Rob Cotter has celebrated pedal power for a long time: He was vice president of the International Human Powered Vehicle Association, and an organizer of the American Solar Cup, the first sun-powered race in the U.S. Now, as the CEO of Organic Transit (and with the help of a wildly successful Kickstarter campaign), he’s making the ELF, a curious solar-powered hybrid halfway between an electric bicycle and a battery car.
The ELF costs $5,000, and (with a composite body and polycarbonate windshield) weighs just 130 pounds. Like certain mopeds, you pedal it to get started, then twist the handlebar for electric assist. Some 20 mph is possible; 30 if you pedal a lot. Range is 20 miles, more if you carry optional extra batteries (as Stewart does). The rooftop solar panel can charge the ELF in something like seven hours, but the battery is removable and can charge from house current in anything from one to six hours (depending on the amperage of your charger).
Cotter told me that he didn’t want a solar racer this time around; he saw a market for a lightweight commuter vehicle that combined pedal power and electric assist, yet kept its solo occupant out of the rain. Jeep-type canvas doors are coming.
Cotter has built maybe 70 ELFs, so they’re aren’t many around, but as luck would have it Mark Stewart (above) brought one my way. Stewart, a school psychologist and therapist, is on a quixotic ELF journey from the Organic Transit factory in Durham, N.C., to his home in Cambridge, Mass. He didn’t want to pay the $1,000 delivery fee, so he’s driving/pedaling — one 20-mile charge after another. When he can, he’s using the East Coast Greenway. When he can’t, he’s on Route 1 or other busy thoroughfares.
Earlier this week he made it to New York City, and I met up with him in the leafy Connecticut suburb of Darien, where he was charging up and nursing a beer at the Bodega Taco Bar. It was raining, but Stewart told me he rarely gets wet as long as he’s in motion. He readily let me take the handlebars.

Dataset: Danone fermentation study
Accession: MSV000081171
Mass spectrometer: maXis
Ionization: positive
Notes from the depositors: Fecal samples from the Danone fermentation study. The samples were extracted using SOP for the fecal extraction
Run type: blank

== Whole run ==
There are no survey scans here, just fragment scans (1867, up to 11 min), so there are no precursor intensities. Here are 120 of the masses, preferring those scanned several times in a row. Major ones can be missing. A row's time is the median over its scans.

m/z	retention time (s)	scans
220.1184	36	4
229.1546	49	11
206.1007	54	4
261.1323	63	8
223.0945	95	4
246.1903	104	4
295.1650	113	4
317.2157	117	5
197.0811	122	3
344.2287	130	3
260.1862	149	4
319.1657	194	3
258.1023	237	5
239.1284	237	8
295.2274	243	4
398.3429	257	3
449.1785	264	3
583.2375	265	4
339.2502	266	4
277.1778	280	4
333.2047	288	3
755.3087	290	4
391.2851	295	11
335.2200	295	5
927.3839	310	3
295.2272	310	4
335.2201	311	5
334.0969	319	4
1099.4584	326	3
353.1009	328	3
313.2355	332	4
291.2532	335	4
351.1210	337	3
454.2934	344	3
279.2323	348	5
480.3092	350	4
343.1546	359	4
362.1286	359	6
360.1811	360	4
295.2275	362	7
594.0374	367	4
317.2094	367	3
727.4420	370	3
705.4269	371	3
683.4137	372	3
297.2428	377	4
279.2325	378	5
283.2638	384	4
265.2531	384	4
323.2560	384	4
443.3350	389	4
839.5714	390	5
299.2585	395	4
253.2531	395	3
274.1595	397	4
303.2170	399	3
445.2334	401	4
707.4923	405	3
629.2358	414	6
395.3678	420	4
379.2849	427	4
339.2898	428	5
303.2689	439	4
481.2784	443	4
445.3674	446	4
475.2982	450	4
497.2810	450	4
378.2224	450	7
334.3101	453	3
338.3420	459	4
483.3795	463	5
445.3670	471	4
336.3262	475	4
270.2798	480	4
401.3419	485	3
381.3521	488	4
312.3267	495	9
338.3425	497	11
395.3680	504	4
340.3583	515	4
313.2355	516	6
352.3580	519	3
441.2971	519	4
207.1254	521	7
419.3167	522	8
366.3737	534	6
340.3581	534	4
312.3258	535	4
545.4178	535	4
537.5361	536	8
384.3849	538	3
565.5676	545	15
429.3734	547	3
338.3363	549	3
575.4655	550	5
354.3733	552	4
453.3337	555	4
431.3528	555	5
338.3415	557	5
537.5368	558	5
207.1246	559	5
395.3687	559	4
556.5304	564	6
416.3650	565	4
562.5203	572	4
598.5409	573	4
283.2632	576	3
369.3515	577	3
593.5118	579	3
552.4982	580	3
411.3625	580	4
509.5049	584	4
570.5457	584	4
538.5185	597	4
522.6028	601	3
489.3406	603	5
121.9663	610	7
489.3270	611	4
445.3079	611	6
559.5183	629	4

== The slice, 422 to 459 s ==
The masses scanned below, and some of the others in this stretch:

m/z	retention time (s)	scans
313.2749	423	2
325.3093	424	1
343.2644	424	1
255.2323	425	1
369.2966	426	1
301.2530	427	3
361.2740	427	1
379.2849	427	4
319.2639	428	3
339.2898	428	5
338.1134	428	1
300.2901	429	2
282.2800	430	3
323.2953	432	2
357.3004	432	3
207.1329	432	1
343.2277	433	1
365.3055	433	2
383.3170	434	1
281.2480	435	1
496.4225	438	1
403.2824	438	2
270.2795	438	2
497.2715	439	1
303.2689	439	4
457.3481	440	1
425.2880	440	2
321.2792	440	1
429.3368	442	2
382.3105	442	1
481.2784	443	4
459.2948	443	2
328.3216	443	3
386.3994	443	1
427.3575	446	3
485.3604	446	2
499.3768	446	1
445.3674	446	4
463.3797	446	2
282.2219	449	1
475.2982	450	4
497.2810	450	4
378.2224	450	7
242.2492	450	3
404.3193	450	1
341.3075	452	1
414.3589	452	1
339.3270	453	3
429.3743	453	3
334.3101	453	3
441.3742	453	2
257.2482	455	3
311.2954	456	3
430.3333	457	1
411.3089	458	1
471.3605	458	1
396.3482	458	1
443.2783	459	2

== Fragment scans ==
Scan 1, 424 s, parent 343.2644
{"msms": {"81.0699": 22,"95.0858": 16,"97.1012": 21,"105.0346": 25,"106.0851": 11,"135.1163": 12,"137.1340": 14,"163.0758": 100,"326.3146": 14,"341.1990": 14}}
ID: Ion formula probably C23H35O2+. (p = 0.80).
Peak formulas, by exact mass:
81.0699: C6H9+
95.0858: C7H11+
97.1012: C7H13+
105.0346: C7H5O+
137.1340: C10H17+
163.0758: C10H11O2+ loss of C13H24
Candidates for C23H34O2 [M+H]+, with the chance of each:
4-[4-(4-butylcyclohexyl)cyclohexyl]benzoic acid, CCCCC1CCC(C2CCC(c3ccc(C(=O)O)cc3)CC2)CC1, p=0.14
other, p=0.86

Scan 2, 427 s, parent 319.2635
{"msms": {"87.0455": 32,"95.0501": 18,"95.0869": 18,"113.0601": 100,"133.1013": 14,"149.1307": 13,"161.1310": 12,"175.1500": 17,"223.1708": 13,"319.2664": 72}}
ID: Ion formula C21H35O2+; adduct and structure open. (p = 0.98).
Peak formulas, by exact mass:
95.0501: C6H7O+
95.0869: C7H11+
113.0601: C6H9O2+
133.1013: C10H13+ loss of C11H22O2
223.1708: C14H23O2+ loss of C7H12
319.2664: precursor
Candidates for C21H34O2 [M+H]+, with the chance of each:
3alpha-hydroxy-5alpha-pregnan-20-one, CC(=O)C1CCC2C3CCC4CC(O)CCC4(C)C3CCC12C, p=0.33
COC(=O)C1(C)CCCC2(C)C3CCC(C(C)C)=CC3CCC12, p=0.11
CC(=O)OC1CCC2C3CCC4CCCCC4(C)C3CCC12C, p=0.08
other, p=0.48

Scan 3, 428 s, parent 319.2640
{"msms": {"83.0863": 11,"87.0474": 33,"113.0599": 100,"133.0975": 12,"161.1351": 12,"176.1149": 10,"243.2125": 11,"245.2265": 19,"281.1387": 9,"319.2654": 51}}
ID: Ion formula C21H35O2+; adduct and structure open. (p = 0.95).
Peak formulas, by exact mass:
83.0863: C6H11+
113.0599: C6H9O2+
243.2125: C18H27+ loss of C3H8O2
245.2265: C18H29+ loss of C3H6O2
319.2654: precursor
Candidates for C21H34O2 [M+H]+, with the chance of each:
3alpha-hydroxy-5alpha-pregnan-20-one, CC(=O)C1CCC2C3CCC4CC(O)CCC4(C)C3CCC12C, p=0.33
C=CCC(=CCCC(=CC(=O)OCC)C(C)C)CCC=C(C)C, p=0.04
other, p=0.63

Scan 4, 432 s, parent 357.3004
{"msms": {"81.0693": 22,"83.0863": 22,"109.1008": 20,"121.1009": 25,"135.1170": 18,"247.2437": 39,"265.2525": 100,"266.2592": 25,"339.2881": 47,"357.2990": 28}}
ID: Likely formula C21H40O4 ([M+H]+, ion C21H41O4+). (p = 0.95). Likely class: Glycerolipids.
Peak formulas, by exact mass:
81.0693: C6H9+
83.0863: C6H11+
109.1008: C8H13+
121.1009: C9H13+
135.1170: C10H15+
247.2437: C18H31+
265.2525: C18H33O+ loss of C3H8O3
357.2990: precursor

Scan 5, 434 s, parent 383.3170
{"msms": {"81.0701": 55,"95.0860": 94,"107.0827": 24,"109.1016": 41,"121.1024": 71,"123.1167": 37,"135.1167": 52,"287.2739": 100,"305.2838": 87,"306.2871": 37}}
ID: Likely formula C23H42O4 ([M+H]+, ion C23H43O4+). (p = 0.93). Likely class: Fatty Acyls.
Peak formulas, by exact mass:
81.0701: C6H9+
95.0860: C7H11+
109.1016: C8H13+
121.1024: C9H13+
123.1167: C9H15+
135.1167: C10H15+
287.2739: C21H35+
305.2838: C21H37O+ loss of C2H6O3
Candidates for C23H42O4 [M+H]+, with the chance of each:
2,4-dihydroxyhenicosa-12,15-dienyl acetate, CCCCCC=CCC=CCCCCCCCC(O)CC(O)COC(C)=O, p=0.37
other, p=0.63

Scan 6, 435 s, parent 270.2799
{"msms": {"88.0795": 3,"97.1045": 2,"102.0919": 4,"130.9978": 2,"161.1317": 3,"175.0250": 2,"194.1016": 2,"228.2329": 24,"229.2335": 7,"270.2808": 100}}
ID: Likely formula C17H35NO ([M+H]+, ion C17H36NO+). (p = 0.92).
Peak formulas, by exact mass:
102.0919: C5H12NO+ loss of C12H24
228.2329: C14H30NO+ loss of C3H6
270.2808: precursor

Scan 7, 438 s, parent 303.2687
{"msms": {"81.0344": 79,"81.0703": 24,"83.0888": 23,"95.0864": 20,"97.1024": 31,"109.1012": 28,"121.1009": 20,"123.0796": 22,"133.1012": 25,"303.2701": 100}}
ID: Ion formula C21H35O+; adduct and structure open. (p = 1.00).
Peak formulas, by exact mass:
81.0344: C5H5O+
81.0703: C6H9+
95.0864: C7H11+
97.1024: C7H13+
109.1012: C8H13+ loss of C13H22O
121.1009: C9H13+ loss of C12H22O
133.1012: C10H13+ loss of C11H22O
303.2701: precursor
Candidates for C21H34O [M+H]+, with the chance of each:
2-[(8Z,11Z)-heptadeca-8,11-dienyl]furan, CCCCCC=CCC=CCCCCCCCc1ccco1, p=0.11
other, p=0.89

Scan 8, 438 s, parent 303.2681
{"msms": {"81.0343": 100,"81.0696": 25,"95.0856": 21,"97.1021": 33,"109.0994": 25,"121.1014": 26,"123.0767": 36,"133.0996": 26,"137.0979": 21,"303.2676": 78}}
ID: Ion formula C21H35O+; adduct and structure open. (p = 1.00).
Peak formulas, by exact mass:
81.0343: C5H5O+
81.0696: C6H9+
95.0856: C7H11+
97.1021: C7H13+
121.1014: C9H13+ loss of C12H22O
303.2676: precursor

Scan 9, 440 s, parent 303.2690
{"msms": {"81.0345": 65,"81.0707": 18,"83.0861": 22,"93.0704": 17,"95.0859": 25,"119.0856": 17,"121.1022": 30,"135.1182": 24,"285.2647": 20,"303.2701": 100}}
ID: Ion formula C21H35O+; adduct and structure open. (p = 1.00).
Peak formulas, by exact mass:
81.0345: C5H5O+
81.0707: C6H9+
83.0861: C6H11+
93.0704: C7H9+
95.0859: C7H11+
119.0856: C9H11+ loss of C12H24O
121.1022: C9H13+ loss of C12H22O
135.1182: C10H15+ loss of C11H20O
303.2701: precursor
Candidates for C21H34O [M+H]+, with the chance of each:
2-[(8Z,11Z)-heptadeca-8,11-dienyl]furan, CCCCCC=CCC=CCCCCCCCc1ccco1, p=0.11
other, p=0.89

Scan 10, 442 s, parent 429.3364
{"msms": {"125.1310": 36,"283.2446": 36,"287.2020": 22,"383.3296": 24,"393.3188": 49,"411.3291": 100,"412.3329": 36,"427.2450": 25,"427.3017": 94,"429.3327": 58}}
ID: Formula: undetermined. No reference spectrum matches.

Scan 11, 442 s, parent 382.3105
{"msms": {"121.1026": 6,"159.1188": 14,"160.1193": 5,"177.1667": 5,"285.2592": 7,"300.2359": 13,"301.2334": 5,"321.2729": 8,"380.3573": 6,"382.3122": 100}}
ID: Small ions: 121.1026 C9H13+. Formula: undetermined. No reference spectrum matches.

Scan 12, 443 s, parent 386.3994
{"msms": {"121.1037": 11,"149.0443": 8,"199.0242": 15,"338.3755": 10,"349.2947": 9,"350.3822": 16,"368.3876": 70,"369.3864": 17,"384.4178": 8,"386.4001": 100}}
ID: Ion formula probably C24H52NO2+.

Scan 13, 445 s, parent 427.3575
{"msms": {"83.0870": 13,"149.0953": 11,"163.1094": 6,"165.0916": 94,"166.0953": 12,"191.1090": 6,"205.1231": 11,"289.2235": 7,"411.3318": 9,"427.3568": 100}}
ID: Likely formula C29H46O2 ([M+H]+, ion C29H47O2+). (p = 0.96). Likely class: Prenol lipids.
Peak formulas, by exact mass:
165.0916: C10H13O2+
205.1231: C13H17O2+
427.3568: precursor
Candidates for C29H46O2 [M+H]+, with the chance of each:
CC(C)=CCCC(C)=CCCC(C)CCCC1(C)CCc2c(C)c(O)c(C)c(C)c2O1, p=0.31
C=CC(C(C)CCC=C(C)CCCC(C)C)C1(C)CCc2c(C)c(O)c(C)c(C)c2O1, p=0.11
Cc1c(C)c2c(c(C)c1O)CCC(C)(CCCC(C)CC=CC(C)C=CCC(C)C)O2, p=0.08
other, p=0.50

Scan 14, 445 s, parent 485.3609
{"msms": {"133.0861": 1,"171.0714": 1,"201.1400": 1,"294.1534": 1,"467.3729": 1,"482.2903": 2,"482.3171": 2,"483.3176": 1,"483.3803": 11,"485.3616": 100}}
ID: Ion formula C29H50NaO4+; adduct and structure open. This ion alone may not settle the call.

The three-wheeled ELF is a visceral experience. The driver leans back as on a recumbent bike, but on tall wheels so it sits more or less at the same height as the whizzing traffic. To save battery power, it’s best to pedal on startup. There’s no suspension, and you really feel that over bumps —the whole lightweight structure vibrates. Once you’re moving, though, it zips along. Visibility is good, though I missed a windshield wiper in the rain.
I could probably get used to the ELF as a short-range commuter vehicle, and Stewart acknowledges that it wasn’t built for East Coast odysseys — though he’s met countless supportive people on the road, many of whom want to know where they can get one, too. “Organic Transit tried to dissuade me,” he said. “They said it’s a commuter vehicle — and they were right. It’s not built for touring.” Here's Stewart on video, talking passionately about his ELF:
GPS is guiding Stewart on his trip, but he got lost in Connecticut. But he’s through the tough parts of his journey and by Monday morning, he should have it back in Cambridge. “I really bought it for the winter,” he said. “I hate being off my bike for three months of the year. With the ELF, I won’t have to stop pedaling.”
Fascinating aside: Rob Cotter's brother is Tom Cotter, famous for his series of books about finding super-valuable collector cars in barns and out-of-the-way garages around the world. Check it out here.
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